Details

Information Technology & People, vol. 33 no. 2
Type: Research Article
ISSN: 0959-3845

Keywords

Book part
Publication date: 13 March 2019

Niall Brennan

While horror film is hardly new to Latin America, film scholars have largely emphasized the paradigms of socially engaged, ‘serious cinema’ over exploring how genre, cult…

Abstract

While horror film is hardly new to Latin America, film scholars have largely emphasized the paradigms of socially engaged, ‘serious cinema’ over exploring how genre, cult or other transgressive film-making modes have developed in and reflect the region (Tierney, 2014). To characterize Latin American horror, it is typified by the supernatural, which indeed contradicts serious cinema. Since about 2010, however, Latin American film-makers have revisited the ‘abduction’ subgenre of horror film. This chapter analyses three such films – Scherzo Diabolico (García Bogliano, 2015), Luna de Miel (Cohen, 2015) and Sudor Frío (García Bogliano, 2010) – to suggest how their representations of gender and class complicate assumptions about everyday life in the region. The chapter also interrogates how this revived mode of horror film-making reconfigures gender ideologies to challenge the Latin American sociopolitical structures of machismo and patriarchy. By integrating conceptualizations of hybridity with transnational views on horror film-making and Freeland’s (1996) reworked feminist strategy for analysing horror texts, this chapter argues that, in tandem with new means of accessing and viewing Latin American horror globally, we should rethink how the abduction subgenre reflects new realities of Latin American society.

Details

Gender and Contemporary Horror in Film
Type: Book
ISBN: 978-1-78769-898-7

Keywords

Article
Publication date: 12 July 2018

Jaimee Felice Caringal-Go and Nico A. Canoy

The purpose of this paper is to explore the personal and contextual factors that shape the work experiences of Filipino social enterprise employees by listening to voices…

Abstract

Purpose

The purpose of this paper is to explore the personal and contextual factors that shape the work experiences of Filipino social enterprise employees by listening to voices within their narratives.

Design/methodology/approach

In total, 11 social enterprise employees were interviewed about their work experiences. Using the Listening Guide as a method of analysis, common themes and the multiple voices within the narratives were identified.

Findings

Upon analysis, four stories were identified: stories of serving others, stories of providing for family, stories of managing relationships and stories of personal learning. Results show that the experiences and multiple identities of employees evoke the duality and hybridity that characterizes social enterprise organizations. The importance of relationships in collectivist cultures, and the salience of the indigenous concept of kapwa are also discussed.

Research limitations/implications

The use of narratives, and particularly, of voices within narratives as a critical tool to study work experiences is highlighted. Generalizability of results may be limited by contextual factors, such as organization type and country culture.

Originality/value

In this study, the narratives of social enterprise workers from different positions were explored. The voices within their narratives were analyzed and used as a means to understand how they viewed the self, others, and their work in social enterprises embedded in collectivist and developing country contexts.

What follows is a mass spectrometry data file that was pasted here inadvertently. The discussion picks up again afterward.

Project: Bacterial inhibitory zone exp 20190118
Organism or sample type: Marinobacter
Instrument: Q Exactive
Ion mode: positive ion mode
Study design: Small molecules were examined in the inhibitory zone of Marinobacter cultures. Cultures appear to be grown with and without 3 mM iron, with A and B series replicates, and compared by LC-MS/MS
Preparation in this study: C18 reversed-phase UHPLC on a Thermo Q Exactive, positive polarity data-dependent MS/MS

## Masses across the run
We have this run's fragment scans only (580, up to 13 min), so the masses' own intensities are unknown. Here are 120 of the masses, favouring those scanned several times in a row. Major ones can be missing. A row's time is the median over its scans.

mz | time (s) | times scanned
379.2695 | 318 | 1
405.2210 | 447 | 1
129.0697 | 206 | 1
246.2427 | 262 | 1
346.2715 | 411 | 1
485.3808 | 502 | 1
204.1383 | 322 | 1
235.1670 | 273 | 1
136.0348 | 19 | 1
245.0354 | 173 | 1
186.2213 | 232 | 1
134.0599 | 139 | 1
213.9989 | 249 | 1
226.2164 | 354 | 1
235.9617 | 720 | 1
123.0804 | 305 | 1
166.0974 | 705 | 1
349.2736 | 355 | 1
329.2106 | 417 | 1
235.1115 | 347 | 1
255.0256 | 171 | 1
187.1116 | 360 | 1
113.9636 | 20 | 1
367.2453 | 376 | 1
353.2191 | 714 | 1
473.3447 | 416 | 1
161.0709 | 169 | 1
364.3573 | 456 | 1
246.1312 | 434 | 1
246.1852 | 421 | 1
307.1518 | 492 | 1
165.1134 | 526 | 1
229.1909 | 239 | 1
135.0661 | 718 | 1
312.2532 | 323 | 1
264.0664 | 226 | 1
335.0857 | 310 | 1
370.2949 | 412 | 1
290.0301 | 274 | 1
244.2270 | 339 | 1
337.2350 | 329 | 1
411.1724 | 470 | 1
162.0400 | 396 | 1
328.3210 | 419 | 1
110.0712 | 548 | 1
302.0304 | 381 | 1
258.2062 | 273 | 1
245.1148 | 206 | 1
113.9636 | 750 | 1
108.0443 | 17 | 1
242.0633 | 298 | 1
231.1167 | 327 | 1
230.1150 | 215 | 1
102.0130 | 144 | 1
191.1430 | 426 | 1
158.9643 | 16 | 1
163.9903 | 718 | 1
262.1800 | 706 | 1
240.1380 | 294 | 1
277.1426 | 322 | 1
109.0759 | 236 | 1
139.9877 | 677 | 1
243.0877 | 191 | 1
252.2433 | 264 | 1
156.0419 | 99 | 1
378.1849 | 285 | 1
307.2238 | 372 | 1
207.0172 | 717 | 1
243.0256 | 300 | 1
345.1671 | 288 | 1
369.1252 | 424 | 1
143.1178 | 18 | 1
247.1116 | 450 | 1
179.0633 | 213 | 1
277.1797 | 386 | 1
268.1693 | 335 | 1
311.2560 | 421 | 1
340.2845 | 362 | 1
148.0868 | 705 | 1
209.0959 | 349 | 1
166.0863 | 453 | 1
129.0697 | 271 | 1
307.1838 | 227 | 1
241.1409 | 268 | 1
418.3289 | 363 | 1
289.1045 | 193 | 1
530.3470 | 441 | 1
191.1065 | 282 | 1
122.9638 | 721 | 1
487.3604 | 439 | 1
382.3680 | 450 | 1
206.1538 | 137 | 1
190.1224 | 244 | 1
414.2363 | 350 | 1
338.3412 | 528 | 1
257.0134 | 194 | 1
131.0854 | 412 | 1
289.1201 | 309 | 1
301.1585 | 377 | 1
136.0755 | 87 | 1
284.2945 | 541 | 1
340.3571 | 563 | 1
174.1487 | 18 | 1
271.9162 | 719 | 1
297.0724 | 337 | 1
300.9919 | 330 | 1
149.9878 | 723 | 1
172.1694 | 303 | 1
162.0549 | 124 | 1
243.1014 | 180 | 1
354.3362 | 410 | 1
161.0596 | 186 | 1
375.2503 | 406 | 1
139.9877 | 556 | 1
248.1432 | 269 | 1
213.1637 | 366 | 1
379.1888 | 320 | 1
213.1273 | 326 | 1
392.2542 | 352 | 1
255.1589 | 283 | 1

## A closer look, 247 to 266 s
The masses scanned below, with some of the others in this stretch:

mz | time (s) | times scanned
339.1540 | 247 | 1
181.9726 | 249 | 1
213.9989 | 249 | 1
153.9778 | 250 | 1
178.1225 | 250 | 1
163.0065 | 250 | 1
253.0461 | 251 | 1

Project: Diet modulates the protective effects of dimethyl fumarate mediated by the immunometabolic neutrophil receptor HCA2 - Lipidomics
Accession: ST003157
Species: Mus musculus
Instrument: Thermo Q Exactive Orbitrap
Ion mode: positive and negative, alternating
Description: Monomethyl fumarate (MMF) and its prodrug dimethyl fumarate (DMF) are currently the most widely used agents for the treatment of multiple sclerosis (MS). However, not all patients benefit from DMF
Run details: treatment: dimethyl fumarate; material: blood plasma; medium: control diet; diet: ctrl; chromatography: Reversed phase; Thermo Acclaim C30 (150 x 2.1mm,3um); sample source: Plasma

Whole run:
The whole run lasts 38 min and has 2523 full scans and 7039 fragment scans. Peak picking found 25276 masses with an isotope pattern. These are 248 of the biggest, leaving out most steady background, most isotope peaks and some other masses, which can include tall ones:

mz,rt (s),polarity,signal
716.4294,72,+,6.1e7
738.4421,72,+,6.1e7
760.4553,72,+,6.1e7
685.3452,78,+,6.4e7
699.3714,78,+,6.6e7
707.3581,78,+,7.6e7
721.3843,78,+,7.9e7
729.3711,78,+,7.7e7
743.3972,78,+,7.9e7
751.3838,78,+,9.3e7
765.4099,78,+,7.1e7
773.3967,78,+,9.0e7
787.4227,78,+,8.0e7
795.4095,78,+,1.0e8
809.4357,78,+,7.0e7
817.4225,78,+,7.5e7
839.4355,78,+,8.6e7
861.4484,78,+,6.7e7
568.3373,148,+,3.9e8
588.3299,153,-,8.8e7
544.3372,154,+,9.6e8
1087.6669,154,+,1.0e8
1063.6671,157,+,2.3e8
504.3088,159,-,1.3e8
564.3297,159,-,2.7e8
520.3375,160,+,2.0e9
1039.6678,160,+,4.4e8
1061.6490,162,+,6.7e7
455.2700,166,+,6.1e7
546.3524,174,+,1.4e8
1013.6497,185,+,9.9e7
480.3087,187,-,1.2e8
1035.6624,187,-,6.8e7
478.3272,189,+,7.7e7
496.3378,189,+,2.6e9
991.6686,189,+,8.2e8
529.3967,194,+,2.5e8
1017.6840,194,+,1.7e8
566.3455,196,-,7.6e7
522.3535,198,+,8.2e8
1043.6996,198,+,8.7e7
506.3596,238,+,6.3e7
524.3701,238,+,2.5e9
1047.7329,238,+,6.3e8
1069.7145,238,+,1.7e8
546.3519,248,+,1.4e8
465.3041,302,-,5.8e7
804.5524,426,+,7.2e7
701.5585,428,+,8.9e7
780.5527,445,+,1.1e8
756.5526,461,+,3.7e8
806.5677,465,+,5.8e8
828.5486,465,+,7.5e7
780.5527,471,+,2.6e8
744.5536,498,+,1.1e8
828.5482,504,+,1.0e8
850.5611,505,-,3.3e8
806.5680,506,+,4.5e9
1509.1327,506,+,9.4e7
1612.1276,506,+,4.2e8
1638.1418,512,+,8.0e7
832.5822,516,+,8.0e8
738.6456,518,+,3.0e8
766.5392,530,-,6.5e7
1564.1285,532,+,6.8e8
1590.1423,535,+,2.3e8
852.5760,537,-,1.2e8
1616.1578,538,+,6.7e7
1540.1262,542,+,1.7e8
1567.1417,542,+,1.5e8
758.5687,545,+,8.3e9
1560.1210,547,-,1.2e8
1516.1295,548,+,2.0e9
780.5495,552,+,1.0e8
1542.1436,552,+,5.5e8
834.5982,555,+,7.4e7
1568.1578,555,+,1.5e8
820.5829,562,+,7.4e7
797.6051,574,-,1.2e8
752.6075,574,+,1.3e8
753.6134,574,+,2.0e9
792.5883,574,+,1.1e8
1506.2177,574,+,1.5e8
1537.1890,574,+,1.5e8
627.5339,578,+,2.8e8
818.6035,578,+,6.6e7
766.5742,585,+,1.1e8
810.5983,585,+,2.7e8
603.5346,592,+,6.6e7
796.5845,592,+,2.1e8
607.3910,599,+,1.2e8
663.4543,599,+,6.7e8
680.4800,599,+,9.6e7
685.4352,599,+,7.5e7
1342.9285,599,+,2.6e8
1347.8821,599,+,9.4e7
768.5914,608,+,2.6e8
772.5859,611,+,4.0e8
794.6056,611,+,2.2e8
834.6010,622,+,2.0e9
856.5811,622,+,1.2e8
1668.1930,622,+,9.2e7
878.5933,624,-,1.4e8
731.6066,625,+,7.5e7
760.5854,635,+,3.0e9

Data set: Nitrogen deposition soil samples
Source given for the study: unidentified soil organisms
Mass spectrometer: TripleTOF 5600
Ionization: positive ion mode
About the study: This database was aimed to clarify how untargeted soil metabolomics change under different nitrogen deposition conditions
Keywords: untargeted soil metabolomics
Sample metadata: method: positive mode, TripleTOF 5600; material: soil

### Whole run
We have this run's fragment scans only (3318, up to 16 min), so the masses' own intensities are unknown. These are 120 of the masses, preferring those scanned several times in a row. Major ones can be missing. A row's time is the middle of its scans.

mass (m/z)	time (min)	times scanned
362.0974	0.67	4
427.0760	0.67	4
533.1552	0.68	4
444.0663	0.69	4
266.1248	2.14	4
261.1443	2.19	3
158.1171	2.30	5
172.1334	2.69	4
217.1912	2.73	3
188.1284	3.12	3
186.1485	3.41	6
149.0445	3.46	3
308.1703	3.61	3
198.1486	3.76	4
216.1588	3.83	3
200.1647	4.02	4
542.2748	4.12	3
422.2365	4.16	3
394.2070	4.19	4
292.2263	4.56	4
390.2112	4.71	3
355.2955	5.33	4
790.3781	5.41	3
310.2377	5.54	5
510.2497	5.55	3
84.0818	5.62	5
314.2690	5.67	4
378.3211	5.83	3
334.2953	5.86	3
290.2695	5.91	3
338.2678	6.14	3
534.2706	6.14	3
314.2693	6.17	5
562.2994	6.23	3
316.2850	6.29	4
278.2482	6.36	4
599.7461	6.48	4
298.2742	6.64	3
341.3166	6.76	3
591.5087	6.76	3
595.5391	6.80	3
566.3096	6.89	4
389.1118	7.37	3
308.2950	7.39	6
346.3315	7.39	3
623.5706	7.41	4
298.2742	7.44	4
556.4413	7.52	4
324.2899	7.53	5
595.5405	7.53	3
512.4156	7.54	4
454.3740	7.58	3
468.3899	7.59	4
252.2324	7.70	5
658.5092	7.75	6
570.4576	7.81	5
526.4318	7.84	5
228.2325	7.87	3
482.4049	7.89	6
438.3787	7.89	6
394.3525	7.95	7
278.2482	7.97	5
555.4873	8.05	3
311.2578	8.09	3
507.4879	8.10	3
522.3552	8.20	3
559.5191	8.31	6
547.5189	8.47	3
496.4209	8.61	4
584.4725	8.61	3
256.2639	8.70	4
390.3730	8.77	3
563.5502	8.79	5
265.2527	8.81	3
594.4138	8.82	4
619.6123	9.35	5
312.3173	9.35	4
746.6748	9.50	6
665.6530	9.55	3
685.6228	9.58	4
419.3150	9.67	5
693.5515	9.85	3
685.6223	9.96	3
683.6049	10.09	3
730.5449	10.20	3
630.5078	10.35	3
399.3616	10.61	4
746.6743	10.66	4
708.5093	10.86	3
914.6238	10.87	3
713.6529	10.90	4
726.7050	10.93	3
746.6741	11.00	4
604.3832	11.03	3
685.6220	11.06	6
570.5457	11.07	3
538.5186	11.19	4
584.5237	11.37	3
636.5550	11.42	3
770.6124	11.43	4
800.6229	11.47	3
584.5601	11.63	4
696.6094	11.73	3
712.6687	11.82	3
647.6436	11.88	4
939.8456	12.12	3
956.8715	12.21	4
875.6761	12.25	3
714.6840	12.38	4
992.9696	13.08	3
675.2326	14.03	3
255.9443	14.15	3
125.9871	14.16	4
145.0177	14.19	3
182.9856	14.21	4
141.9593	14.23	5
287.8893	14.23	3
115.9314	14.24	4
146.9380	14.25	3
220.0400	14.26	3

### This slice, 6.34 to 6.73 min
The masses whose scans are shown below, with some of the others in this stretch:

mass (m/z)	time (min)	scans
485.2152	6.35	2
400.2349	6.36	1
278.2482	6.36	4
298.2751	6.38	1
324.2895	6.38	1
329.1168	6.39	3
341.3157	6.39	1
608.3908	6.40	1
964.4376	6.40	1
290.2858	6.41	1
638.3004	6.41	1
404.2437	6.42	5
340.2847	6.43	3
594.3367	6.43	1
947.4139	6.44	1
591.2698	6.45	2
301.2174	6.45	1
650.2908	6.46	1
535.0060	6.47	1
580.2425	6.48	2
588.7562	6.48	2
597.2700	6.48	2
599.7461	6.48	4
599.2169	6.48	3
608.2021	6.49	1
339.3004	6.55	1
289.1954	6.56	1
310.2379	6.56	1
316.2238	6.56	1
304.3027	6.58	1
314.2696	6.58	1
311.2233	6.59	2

Details

Qualitative Research in Organizations and Management: An International Journal, vol. 14 no. 2
Type: Research Article
ISSN: 1746-5648

Keywords

Article
Publication date: 17 March 2020

Martina Hutton and Charlotte Lystor

This paper focuses on the analytical importance of voice and the value of listening and representing voices in private contexts. It highlights the under-theorised position…

Abstract

Purpose

This paper focuses on the analytical importance of voice and the value of listening and representing voices in private contexts. It highlights the under-theorised position of relationality in family research. The paper introduces the listening guide as a unique analytical approach to sharpen researchers’ understanding of private experiences and articulations.

Design/methodology/approach

This is a conceptual and technical paper. It problematises voice, authority and analytical representation in the private location of family and examines how relational dynamics interact with the subtleties of voice in research. It also provides a practical illustration of the listening guide detailing how researchers can use this analytical approach.

Findings

The paper illustrates how the listening guide works as an analytical method, structured around four stages and applied to interview transcript excerpts.

Practical implications

The listening guide bridges private and public knowledge-making, by identifying competing voices and recognises relations of power in family research. It provides qualitative market researchers with an analytical tool to hear changes and continuities in participants’ sense of self over time.

Social implications

The paper highlights how peripheral voices and silence can be analytically surfaced in private domains. A variety of studies and data can be explored with this approach, however, research questions involving vulnerable or marginal experiences are particularly suitable.

Originality/value

The paper presents the listening guide as a novel analytic method for researching family life – one, which recovers the importance of voice and serves as a means to address the lack of debate on voice and authority in qualitative market research. It also highlights the under-theorised position of relationality in tracing the multiple subjectivities of research participants. It interrupts conventional qualitative analysis methods, directing attention away from conventional coding and towards listening as an alternative route to knowledge.

Details

Qualitative Market Research: An International Journal, vol. 24 no. 1
Type: Research Article
ISSN: 1352-2752

Keywords

1 – 10 of 54